The Washington Post

Behind today’s busted forecast: the wedge always wins

Temperatures at about 5,000 feet (or 850 mb) this afternoon are around 12-15 C, which - ordinarily - translates to temperatures near the ground in the 70s F (at least mid-20s c) *if* there is sunshine (and not a cold layer of air near the ground). (

We won’t get out of the 50s today and we may not go above 55 in the immediate D.C. area. Meanwhile in Staunton, Va. it’s 70. So cruel.

The warm air at higher altitudes coming over top of the cool air at the ground caused the thick blanket of fog. (This is known as advection fog - we wrote about this last month under similar circumstances ). The graphic above shows the orientation of the wedge as marked by the warm front in west central Va. cutting southeast towards Virginia Beach. South of the wedge, temperatures rise into the 70s. To the north, it’s mainly in the 50s and foggy - as illustrated by conditions in the District this afternoon.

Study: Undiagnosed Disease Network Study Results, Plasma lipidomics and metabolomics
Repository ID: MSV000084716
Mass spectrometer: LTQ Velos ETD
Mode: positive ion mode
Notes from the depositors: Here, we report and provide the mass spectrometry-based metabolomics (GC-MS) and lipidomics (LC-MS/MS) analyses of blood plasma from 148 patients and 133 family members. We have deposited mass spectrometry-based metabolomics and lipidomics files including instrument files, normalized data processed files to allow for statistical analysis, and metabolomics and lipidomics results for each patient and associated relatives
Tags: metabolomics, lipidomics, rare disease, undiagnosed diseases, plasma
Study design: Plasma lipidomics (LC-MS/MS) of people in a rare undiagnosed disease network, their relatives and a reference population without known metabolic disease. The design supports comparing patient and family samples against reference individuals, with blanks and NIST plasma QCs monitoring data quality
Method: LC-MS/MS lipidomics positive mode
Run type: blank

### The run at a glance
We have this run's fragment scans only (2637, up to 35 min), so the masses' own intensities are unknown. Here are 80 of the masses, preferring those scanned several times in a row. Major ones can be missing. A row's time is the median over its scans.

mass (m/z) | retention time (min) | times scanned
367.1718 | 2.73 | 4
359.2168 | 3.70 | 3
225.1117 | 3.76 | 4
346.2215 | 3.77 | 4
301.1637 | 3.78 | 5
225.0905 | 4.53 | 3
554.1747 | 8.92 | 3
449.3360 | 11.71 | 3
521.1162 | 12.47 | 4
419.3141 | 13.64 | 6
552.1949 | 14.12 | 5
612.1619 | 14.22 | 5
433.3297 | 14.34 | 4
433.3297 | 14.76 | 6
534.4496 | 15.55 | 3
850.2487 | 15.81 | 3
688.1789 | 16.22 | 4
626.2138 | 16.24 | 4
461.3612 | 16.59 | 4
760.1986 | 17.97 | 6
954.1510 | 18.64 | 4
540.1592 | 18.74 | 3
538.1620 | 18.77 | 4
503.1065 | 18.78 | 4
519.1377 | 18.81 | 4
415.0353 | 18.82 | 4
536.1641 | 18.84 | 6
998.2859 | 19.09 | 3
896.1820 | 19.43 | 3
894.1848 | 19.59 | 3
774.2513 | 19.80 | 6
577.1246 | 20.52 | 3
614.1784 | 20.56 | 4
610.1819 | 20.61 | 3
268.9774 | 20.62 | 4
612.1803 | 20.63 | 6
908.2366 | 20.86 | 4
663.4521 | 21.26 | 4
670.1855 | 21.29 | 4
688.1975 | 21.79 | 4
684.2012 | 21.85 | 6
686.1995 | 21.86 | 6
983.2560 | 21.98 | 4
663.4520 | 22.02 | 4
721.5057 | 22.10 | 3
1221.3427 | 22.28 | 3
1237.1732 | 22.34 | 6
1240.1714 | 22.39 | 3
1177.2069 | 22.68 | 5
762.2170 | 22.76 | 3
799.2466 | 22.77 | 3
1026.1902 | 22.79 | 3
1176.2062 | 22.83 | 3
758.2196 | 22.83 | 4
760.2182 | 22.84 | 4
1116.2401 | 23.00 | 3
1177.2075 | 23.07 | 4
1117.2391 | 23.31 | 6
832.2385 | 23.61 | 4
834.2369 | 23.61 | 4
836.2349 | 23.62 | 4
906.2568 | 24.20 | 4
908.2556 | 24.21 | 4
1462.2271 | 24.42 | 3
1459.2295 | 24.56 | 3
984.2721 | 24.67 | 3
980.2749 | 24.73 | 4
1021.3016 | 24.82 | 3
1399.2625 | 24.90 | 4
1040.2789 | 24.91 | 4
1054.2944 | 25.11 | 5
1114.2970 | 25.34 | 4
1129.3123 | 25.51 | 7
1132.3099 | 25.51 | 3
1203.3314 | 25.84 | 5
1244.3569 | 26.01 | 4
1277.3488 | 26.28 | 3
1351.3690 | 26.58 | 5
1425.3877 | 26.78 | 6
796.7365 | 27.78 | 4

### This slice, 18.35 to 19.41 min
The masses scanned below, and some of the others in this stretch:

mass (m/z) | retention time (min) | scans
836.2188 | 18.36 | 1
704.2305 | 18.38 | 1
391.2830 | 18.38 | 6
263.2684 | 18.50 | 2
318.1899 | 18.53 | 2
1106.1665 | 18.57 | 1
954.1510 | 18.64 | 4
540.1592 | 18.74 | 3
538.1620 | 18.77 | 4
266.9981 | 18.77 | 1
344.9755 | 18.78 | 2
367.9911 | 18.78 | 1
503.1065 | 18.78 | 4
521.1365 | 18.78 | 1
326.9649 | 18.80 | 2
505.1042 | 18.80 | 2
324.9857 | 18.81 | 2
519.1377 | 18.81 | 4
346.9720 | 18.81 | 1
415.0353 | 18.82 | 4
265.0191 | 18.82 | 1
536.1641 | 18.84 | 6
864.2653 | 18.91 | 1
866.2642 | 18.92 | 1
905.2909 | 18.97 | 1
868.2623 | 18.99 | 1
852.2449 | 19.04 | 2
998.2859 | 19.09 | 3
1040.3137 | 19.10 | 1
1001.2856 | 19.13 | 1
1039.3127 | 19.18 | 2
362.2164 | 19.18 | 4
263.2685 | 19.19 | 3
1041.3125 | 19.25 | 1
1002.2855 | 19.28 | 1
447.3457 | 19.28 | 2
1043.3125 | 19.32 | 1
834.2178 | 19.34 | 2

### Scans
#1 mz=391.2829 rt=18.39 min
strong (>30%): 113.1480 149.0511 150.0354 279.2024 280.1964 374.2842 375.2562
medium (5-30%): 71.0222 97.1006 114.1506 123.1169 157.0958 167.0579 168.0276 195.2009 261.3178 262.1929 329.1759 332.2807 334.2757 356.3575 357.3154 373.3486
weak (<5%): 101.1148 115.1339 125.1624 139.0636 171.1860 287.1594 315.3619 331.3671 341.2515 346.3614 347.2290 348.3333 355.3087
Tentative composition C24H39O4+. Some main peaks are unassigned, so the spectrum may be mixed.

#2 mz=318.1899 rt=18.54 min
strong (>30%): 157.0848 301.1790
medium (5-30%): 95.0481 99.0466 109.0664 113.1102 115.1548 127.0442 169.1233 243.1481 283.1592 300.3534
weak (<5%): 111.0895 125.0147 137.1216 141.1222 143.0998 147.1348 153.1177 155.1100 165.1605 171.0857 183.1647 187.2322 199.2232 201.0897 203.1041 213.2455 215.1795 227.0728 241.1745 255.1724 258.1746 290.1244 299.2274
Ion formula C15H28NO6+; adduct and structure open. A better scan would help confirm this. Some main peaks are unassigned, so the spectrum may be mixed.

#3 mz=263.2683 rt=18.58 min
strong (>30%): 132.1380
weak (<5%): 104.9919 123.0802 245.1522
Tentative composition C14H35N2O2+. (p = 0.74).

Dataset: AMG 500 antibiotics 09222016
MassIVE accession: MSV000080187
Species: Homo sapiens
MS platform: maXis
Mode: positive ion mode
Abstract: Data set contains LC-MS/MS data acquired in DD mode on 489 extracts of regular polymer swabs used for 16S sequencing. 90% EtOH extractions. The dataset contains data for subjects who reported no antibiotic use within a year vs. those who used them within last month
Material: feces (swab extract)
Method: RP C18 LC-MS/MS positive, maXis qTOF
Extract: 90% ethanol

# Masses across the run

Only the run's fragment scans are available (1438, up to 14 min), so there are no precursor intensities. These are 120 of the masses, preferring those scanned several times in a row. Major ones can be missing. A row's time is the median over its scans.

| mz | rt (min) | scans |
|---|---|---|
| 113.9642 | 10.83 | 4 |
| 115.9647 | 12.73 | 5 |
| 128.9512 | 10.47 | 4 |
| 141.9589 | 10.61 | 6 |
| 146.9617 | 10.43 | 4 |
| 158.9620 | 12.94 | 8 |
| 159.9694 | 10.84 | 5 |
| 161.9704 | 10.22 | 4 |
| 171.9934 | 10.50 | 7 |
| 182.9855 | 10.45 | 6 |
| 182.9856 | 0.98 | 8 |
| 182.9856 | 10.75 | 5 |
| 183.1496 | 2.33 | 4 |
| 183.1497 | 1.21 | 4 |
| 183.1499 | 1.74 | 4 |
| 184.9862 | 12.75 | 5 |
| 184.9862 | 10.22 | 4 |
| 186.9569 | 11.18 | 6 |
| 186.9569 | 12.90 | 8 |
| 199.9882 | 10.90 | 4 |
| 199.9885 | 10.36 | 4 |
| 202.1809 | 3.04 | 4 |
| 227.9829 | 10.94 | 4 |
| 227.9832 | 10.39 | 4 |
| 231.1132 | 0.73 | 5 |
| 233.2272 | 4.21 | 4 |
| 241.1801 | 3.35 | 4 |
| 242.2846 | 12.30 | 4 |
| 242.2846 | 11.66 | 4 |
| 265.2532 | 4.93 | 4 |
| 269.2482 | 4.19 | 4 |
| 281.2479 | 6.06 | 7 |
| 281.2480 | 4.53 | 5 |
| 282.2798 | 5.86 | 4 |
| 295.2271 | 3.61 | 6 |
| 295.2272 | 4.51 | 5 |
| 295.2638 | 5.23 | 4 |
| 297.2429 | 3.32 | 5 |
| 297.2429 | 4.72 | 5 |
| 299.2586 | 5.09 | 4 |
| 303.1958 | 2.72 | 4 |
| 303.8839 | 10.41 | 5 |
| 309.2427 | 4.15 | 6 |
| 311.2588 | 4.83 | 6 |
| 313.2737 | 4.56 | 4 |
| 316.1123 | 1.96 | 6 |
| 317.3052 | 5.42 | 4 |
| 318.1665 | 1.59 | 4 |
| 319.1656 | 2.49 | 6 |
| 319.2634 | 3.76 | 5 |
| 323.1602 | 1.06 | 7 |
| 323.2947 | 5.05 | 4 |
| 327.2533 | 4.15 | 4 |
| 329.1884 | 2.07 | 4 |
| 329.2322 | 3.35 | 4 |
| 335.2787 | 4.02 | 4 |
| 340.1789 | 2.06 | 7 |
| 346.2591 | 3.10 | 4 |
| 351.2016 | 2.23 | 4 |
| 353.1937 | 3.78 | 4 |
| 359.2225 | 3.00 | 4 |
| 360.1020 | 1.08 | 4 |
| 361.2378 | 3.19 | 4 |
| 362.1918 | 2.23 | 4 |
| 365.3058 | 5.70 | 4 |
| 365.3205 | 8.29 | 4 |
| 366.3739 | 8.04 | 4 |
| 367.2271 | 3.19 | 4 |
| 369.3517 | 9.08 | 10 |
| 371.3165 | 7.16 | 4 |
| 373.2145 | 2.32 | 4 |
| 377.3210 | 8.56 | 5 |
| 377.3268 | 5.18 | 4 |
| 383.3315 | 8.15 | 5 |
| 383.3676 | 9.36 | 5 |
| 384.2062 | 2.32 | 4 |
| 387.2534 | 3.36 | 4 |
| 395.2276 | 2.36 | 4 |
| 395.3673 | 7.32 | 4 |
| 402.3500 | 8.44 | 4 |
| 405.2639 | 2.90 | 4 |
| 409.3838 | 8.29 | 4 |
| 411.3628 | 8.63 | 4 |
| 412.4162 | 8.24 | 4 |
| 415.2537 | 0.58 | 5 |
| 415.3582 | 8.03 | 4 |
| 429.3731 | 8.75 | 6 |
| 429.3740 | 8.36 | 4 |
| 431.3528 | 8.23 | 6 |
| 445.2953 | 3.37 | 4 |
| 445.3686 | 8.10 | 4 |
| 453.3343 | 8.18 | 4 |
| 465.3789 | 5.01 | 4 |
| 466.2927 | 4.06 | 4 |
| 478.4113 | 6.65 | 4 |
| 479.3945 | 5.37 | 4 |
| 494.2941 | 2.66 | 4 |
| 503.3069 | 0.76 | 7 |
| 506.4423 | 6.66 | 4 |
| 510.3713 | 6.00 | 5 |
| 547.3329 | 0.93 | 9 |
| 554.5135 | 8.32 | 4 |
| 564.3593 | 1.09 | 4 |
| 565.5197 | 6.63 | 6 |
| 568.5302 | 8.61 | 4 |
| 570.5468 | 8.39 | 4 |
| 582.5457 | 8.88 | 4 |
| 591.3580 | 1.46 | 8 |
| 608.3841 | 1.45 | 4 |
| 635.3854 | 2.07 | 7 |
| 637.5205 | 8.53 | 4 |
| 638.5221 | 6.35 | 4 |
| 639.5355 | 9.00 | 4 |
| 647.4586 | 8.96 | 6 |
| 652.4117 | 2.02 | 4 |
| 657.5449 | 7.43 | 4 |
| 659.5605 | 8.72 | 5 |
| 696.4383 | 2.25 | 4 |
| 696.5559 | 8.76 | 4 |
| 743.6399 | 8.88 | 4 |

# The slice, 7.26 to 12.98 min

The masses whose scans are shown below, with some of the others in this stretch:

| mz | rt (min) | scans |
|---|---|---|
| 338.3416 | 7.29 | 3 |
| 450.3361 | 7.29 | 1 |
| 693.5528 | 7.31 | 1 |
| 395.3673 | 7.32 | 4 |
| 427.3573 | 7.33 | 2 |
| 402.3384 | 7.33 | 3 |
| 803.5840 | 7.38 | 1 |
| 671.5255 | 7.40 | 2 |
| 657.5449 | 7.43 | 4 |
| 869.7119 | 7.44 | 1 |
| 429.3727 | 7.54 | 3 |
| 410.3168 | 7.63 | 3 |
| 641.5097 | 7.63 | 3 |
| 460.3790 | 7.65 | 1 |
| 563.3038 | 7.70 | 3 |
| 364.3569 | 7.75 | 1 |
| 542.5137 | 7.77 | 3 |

This wedge was caused by high pressure off the coast of New England, the circulation around which delivered this clammy air. Even though this marine weather system is not particularly impressive or strong, it’s proven to be enough to spoil what appeared to be a promising January thaw.

Jason is the Washington Post’s weather editor and Capital Weather Gang's chief meteorologist. He earned a master's degree in atmospheric science, and spent 10 years as a climate change science analyst for the U.S. government. He holds the Digital Seal of Approval from the National Weather Association.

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